Making Computerized Provider Order Entry Work
Despite all the jokes about the poor quality of physician handwriting, physician adoption of computerized provider order entry (CPOE) in hospitals still lags behind other industries' use of technology. As of the end of 2010, less than 22% of hospitals had deployed CPOE. Yet experts claim that this technology reduces over 80% of medication errors and could prevent an estimated 522,000 serious medication errors annually in the US. Even though the federal government has offered $20 billion dollars in incentives to hospitals and health systems through the 2009 stimulus (the ARRA HITECH section of the American Recovery and Reinvestment Act of 2009), many organizations are struggling to implement advanced clinical information systems including CPOE. In addition, industry experts estimate that the healthcare industry is lacking as many as 40,000 persons with expertise in clinical informatics necessary to make it all happen by the 2016 deadline for these incentives. While the scientific literature contains numerous studies and stories about CPOE, no one has written a comprehensive, practical guide like Making CPOE Work. While early adopters of CPOE were mainly academic hospitals, community hospitals are now proceeding with CPOE projects and need a comprehensive guide. Making CPOE Work is a book that will provide a concise guide to help both new and experienced health informatics teams successfully plan and implement CPOE. The book, in a narrative style, draws on the author's decade-long experiences of implementing CPOE at a variety of academic, pediatric and community hospitals across the United States.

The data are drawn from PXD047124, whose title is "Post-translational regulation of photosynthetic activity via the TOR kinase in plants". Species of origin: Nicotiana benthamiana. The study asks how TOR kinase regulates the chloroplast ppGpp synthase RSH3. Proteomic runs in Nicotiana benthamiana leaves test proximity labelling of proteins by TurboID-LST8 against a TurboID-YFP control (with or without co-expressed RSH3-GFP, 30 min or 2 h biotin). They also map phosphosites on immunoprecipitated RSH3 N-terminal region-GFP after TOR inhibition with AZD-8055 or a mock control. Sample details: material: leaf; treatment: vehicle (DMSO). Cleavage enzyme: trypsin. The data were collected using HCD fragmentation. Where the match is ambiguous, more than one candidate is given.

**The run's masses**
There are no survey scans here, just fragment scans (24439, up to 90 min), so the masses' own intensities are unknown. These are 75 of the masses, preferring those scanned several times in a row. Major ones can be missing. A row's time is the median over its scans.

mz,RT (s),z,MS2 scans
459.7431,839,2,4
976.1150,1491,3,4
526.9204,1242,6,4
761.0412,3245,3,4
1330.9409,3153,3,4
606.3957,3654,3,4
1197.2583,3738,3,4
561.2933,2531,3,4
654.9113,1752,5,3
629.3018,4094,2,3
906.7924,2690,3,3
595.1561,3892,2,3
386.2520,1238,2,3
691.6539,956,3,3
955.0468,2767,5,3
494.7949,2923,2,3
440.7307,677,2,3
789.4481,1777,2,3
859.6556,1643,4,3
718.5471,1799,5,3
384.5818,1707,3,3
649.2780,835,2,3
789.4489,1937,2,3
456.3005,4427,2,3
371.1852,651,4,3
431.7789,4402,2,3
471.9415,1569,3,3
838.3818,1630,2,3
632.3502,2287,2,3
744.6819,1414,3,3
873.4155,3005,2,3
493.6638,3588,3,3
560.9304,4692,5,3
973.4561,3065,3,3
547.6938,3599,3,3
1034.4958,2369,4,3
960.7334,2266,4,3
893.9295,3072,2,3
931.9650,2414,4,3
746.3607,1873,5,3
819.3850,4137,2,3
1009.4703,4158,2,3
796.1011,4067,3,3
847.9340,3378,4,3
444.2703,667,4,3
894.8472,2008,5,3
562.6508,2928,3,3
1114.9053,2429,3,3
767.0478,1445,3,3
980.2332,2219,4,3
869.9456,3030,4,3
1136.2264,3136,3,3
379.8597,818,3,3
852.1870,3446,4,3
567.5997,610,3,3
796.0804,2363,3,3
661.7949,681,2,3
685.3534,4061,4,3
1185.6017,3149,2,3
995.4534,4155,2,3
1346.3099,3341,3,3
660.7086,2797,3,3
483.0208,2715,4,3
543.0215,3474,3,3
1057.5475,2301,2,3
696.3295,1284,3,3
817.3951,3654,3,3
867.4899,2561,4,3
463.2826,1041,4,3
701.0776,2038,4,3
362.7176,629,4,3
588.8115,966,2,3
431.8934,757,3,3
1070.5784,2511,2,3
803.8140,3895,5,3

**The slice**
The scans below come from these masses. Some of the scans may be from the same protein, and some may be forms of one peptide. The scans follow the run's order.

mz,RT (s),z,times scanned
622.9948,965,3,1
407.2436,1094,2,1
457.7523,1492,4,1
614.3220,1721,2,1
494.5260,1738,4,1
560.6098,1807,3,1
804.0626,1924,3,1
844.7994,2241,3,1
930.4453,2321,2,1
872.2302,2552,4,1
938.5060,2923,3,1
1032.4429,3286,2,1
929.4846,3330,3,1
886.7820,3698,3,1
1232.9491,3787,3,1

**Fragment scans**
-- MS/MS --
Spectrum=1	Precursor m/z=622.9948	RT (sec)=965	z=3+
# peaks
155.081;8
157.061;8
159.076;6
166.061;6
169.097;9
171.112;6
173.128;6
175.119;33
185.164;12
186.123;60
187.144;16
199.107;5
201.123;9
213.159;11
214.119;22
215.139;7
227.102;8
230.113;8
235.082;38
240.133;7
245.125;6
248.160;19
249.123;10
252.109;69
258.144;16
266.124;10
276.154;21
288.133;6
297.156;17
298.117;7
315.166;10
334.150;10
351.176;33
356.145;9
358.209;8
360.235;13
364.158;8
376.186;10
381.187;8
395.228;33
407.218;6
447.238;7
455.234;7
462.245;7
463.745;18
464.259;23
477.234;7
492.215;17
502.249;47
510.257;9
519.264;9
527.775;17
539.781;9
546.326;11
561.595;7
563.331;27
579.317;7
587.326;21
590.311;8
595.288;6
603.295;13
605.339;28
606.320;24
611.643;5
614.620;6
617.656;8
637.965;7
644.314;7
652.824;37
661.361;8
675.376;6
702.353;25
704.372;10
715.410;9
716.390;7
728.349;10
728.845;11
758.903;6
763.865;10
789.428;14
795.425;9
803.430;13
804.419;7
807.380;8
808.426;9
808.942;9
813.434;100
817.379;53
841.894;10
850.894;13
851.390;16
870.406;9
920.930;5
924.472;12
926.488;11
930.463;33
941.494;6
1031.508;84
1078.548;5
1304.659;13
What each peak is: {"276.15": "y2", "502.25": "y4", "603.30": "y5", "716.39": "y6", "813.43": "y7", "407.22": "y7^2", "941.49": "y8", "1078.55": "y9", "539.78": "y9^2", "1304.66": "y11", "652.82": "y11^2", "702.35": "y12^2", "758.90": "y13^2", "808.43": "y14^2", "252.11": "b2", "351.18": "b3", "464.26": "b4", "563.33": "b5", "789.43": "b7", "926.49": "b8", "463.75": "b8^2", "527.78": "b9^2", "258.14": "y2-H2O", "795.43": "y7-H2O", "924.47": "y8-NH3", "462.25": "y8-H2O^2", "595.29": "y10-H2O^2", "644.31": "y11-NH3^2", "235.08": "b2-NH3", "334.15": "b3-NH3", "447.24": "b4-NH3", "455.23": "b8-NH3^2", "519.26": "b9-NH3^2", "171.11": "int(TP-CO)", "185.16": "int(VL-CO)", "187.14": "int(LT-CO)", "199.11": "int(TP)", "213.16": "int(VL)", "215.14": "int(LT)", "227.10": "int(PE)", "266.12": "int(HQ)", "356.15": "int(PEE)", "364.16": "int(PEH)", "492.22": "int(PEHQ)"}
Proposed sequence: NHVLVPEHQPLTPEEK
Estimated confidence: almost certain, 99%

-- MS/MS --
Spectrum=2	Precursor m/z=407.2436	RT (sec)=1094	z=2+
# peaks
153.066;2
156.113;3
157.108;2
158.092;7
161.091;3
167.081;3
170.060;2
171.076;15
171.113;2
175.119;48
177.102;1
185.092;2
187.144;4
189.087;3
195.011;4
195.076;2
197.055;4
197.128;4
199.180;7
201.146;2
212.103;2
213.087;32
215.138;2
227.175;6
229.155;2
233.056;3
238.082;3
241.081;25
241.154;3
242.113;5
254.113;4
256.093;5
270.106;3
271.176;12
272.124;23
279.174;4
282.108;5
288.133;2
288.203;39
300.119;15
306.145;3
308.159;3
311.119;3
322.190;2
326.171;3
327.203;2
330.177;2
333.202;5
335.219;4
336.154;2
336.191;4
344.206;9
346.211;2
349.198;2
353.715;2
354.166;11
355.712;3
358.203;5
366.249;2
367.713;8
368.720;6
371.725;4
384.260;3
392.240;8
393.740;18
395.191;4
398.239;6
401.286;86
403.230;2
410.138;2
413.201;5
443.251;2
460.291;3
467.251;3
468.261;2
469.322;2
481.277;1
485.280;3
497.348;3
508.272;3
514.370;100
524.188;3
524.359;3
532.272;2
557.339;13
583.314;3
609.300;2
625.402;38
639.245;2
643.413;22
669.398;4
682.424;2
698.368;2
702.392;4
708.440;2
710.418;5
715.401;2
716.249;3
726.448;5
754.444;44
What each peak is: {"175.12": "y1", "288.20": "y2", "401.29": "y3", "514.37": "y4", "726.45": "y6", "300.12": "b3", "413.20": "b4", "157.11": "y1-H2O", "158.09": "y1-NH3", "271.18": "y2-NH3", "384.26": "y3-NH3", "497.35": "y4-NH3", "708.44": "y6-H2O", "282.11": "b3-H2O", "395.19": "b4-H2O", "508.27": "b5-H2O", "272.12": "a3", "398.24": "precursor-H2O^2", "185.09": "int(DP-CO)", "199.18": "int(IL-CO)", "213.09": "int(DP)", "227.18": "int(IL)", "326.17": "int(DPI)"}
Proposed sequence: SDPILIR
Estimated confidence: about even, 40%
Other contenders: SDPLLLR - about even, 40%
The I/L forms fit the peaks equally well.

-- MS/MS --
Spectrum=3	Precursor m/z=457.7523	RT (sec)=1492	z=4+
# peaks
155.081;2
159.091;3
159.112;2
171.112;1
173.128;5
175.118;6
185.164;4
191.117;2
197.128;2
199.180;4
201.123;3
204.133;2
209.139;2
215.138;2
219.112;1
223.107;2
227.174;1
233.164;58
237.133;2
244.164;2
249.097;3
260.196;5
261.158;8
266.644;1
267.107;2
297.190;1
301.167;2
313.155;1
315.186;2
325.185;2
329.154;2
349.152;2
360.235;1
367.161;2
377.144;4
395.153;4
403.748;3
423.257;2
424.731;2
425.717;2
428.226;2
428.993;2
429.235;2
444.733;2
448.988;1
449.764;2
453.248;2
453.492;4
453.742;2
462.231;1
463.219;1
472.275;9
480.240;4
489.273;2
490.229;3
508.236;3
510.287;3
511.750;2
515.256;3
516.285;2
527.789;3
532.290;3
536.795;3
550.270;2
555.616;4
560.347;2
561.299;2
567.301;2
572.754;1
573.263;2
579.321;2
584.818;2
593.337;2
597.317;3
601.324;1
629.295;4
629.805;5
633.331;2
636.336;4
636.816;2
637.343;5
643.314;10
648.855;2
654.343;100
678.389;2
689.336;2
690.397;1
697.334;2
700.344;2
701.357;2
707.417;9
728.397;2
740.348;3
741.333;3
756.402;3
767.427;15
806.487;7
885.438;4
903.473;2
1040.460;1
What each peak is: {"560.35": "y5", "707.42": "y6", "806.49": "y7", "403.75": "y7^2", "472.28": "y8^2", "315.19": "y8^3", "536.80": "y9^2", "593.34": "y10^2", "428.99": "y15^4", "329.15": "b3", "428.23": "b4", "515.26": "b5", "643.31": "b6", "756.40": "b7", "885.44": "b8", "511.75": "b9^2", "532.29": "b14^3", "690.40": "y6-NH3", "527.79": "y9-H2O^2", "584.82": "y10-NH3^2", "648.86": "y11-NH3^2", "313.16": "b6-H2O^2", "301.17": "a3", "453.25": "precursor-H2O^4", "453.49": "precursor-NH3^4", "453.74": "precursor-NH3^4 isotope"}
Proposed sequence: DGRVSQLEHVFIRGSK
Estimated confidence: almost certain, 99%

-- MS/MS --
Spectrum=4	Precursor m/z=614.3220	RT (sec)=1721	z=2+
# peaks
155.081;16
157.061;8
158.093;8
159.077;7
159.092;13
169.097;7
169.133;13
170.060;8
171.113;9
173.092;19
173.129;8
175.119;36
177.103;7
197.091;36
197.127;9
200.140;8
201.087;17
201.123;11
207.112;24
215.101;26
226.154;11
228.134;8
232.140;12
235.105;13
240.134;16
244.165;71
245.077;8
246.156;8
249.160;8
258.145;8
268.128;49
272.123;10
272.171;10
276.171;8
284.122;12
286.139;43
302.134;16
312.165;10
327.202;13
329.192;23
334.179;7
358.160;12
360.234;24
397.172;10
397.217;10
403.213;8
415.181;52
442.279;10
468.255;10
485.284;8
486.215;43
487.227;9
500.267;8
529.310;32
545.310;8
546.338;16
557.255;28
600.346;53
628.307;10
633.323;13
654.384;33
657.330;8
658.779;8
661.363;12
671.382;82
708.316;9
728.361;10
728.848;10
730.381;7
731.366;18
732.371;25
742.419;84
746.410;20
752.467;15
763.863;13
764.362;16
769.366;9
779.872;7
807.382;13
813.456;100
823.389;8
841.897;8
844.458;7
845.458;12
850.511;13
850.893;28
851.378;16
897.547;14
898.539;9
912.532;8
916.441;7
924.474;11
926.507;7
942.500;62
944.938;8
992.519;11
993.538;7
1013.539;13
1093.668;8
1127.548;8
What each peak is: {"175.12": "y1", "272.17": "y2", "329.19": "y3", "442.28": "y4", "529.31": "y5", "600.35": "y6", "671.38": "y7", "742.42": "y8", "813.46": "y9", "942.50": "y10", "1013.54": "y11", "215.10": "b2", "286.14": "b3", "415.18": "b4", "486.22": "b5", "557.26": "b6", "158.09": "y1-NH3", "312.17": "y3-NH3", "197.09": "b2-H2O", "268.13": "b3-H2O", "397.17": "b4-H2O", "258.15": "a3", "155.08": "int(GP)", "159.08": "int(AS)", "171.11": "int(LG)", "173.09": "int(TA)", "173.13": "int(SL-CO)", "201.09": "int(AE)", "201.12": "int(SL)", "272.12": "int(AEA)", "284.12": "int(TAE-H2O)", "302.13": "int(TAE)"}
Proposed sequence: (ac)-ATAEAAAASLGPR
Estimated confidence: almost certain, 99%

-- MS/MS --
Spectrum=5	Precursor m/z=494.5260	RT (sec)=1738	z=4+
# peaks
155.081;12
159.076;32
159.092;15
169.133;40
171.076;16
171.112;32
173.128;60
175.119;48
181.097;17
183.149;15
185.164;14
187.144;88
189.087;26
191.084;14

From the Back Cover Making Computerized Provider Order Entry Work is neither a scientific reference guide into medical informatics nor a book on theory or a summary of research studies in the field, but rather it is a practical guide to visioning and executing successful automation of physician workflow in the hospital environment. This adaptation of workflow is the work of a team, with leadership, clear vision, dedication, commitment, external drivers, experience, and the tireless work of those before us in this industry, who have paved the way with both successes and failure. Throughout the book, the author shares hard lessons-learned and guides the reader through the early warning signs that will help avoid the pitfalls. As systems progress, and the regulatory environments change, there will be new challenges and opportunities that will confront those setting up automated physician workflows. However, this book highlights and discusses all of the principles involved such as vision, leadership, project management and change management, which will always need to be incorporated to ensure project success. As such this book will be an important reference for anyone involved in the setting up or use of such systems from the physicians and medical professionals themselves through the medical informaticist to health system executives and other decision makers.